Cape Fear

( 3 )

Overview

This edition of Cape Fear may not have everything, but nobody will come away disappointed with this Universal DVD release of the taut suspensor. The widescreen letterbox dual-layer transfer was struck from a very clean print; the print has some minor scratches on it but nothing that is too obtrusive. The Dolby Digital 2.0 audio track is pristine and showcases Bernard Herrmann's knock-out score. There are a few extras, the best of which is an original "making of" documentary. Better than the average DVD ...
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DVD (Black & White / Wide Screen / Dolby 5.1 / Mono)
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Overview

This edition of Cape Fear may not have everything, but nobody will come away disappointed with this Universal DVD release of the taut suspensor. The widescreen letterbox dual-layer transfer was struck from a very clean print; the print has some minor scratches on it but nothing that is too obtrusive. The Dolby Digital 2.0 audio track is pristine and showcases Bernard Herrmann's knock-out score. There are a few extras, the best of which is an original "making of" documentary. Better than the average DVD featurette, it basically contains edited interviews with star/producer Gregory Peck and director J. Lee Thompson. Both men are charming and Thompson displays cheeky good humor as he talks about the production in general, star Robert Mitchum in particular, how Hitchcock inspired him, the issue of censorship, and his positive view of the Cape Fear remake. It's an entertaining and educational featurette but it would've been wise to balance the memories of these two people with archival interview material with other members of the cast and crew, particularly Mitchum. During the Great Depression, the future actor was incarcerated as a teenage hobo in Georgia (where location shooting took place) and put into a chain gang. His crime was homelessness and the state got free labor out of prisoners at a time when unemployment ran rampant. Mitchum never forgot this injustice and was none too happy to be back in Georgia. Supposedly, the grudge he held about it colored his chilling portrayal of a brilliant, charming sociopath who feels he was wronged. His grounded, understated performance is far more chilling than anything Robert De Niro did in the worthy remake. The disc also includes the theatrical trailer, production notes, a poster gallery, biographies, and a rather paltry photo album.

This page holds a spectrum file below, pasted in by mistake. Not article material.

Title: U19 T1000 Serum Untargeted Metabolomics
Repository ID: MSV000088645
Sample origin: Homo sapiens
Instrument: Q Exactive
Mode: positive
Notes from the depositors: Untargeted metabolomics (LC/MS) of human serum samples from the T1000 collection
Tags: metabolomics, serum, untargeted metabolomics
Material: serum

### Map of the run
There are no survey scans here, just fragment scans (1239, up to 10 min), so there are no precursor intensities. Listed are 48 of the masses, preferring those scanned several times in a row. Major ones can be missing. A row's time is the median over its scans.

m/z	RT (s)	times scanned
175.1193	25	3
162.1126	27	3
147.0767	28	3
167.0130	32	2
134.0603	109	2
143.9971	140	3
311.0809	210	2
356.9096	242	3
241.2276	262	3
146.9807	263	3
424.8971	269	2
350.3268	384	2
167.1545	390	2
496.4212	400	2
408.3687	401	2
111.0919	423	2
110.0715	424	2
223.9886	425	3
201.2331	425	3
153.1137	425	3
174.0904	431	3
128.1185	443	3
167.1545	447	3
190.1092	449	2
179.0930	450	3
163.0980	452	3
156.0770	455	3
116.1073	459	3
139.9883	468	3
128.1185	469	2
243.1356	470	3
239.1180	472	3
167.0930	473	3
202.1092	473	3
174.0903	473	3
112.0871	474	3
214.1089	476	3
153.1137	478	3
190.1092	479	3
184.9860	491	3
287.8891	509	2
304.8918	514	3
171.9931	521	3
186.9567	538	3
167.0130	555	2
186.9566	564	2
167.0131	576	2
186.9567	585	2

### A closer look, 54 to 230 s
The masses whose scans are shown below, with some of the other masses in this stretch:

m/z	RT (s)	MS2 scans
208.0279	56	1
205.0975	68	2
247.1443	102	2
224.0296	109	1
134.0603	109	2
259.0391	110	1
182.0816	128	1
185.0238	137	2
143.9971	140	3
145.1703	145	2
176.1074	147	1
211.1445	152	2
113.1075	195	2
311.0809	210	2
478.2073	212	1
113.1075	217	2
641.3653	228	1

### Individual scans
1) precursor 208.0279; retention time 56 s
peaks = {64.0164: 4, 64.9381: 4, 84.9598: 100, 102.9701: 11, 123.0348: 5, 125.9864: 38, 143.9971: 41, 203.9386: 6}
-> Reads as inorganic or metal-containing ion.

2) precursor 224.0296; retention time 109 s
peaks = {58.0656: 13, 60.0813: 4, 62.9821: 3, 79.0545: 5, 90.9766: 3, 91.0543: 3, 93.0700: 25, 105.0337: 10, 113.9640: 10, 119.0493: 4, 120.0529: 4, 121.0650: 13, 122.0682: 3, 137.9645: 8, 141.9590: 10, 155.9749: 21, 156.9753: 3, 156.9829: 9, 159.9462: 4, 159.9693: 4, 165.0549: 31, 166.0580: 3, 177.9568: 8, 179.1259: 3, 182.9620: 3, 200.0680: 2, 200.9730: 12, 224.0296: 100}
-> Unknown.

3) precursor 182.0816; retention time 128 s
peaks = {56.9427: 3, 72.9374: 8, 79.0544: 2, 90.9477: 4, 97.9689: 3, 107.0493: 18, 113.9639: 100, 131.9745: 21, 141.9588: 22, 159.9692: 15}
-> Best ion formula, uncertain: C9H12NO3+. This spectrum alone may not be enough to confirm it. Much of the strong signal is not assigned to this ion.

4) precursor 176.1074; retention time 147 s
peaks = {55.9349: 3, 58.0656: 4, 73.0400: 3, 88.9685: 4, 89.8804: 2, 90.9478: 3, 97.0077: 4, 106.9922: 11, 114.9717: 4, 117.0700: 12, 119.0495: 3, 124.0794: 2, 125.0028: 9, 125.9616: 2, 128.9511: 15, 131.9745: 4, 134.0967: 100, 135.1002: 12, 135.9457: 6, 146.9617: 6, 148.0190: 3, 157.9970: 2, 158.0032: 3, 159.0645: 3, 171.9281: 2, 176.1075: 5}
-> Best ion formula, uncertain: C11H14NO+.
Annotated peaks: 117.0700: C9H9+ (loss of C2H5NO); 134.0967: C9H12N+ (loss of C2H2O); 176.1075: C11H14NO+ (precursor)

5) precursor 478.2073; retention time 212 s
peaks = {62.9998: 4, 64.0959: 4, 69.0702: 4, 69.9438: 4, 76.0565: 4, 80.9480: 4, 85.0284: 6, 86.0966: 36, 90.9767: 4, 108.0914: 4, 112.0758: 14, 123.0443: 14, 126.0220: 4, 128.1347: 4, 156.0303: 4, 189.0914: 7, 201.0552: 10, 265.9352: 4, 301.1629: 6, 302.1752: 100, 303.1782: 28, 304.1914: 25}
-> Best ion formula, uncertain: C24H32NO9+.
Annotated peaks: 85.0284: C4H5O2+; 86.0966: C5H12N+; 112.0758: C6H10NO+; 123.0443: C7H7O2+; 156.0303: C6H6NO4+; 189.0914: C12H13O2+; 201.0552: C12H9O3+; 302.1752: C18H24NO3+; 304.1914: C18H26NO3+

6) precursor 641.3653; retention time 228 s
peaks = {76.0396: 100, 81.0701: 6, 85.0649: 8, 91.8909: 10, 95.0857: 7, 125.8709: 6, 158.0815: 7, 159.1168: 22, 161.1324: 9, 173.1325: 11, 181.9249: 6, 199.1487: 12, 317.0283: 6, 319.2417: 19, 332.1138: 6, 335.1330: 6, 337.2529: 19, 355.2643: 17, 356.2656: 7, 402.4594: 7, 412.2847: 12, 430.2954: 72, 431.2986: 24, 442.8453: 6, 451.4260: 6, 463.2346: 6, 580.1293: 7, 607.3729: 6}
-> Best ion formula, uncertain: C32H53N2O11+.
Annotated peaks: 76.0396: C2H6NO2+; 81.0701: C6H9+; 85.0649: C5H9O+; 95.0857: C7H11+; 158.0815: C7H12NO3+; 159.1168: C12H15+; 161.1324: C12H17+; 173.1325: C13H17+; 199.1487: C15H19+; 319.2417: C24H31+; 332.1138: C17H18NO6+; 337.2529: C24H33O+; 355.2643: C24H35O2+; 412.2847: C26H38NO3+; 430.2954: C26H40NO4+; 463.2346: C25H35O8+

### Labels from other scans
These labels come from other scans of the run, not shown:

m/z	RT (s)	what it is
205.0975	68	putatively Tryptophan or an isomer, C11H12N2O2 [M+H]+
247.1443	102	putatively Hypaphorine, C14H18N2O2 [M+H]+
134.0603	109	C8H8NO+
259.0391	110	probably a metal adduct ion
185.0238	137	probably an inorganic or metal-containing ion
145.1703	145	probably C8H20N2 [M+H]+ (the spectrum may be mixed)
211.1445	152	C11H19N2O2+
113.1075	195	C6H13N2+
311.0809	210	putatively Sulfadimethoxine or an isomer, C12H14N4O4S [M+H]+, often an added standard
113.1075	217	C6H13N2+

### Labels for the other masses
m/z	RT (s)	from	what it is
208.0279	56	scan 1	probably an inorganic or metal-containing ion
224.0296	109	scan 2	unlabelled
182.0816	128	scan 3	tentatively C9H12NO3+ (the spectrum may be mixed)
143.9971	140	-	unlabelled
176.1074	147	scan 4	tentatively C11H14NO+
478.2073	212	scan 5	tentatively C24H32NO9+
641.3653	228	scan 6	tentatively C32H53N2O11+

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Special Features

Exclusive original documentary; photo gallery with original score by Bernard Hermann; poster gallery; production notes; cast and filmmaker biographies; DVD-ROM features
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Editorial Reviews

Barnes & Noble - Ed Hulse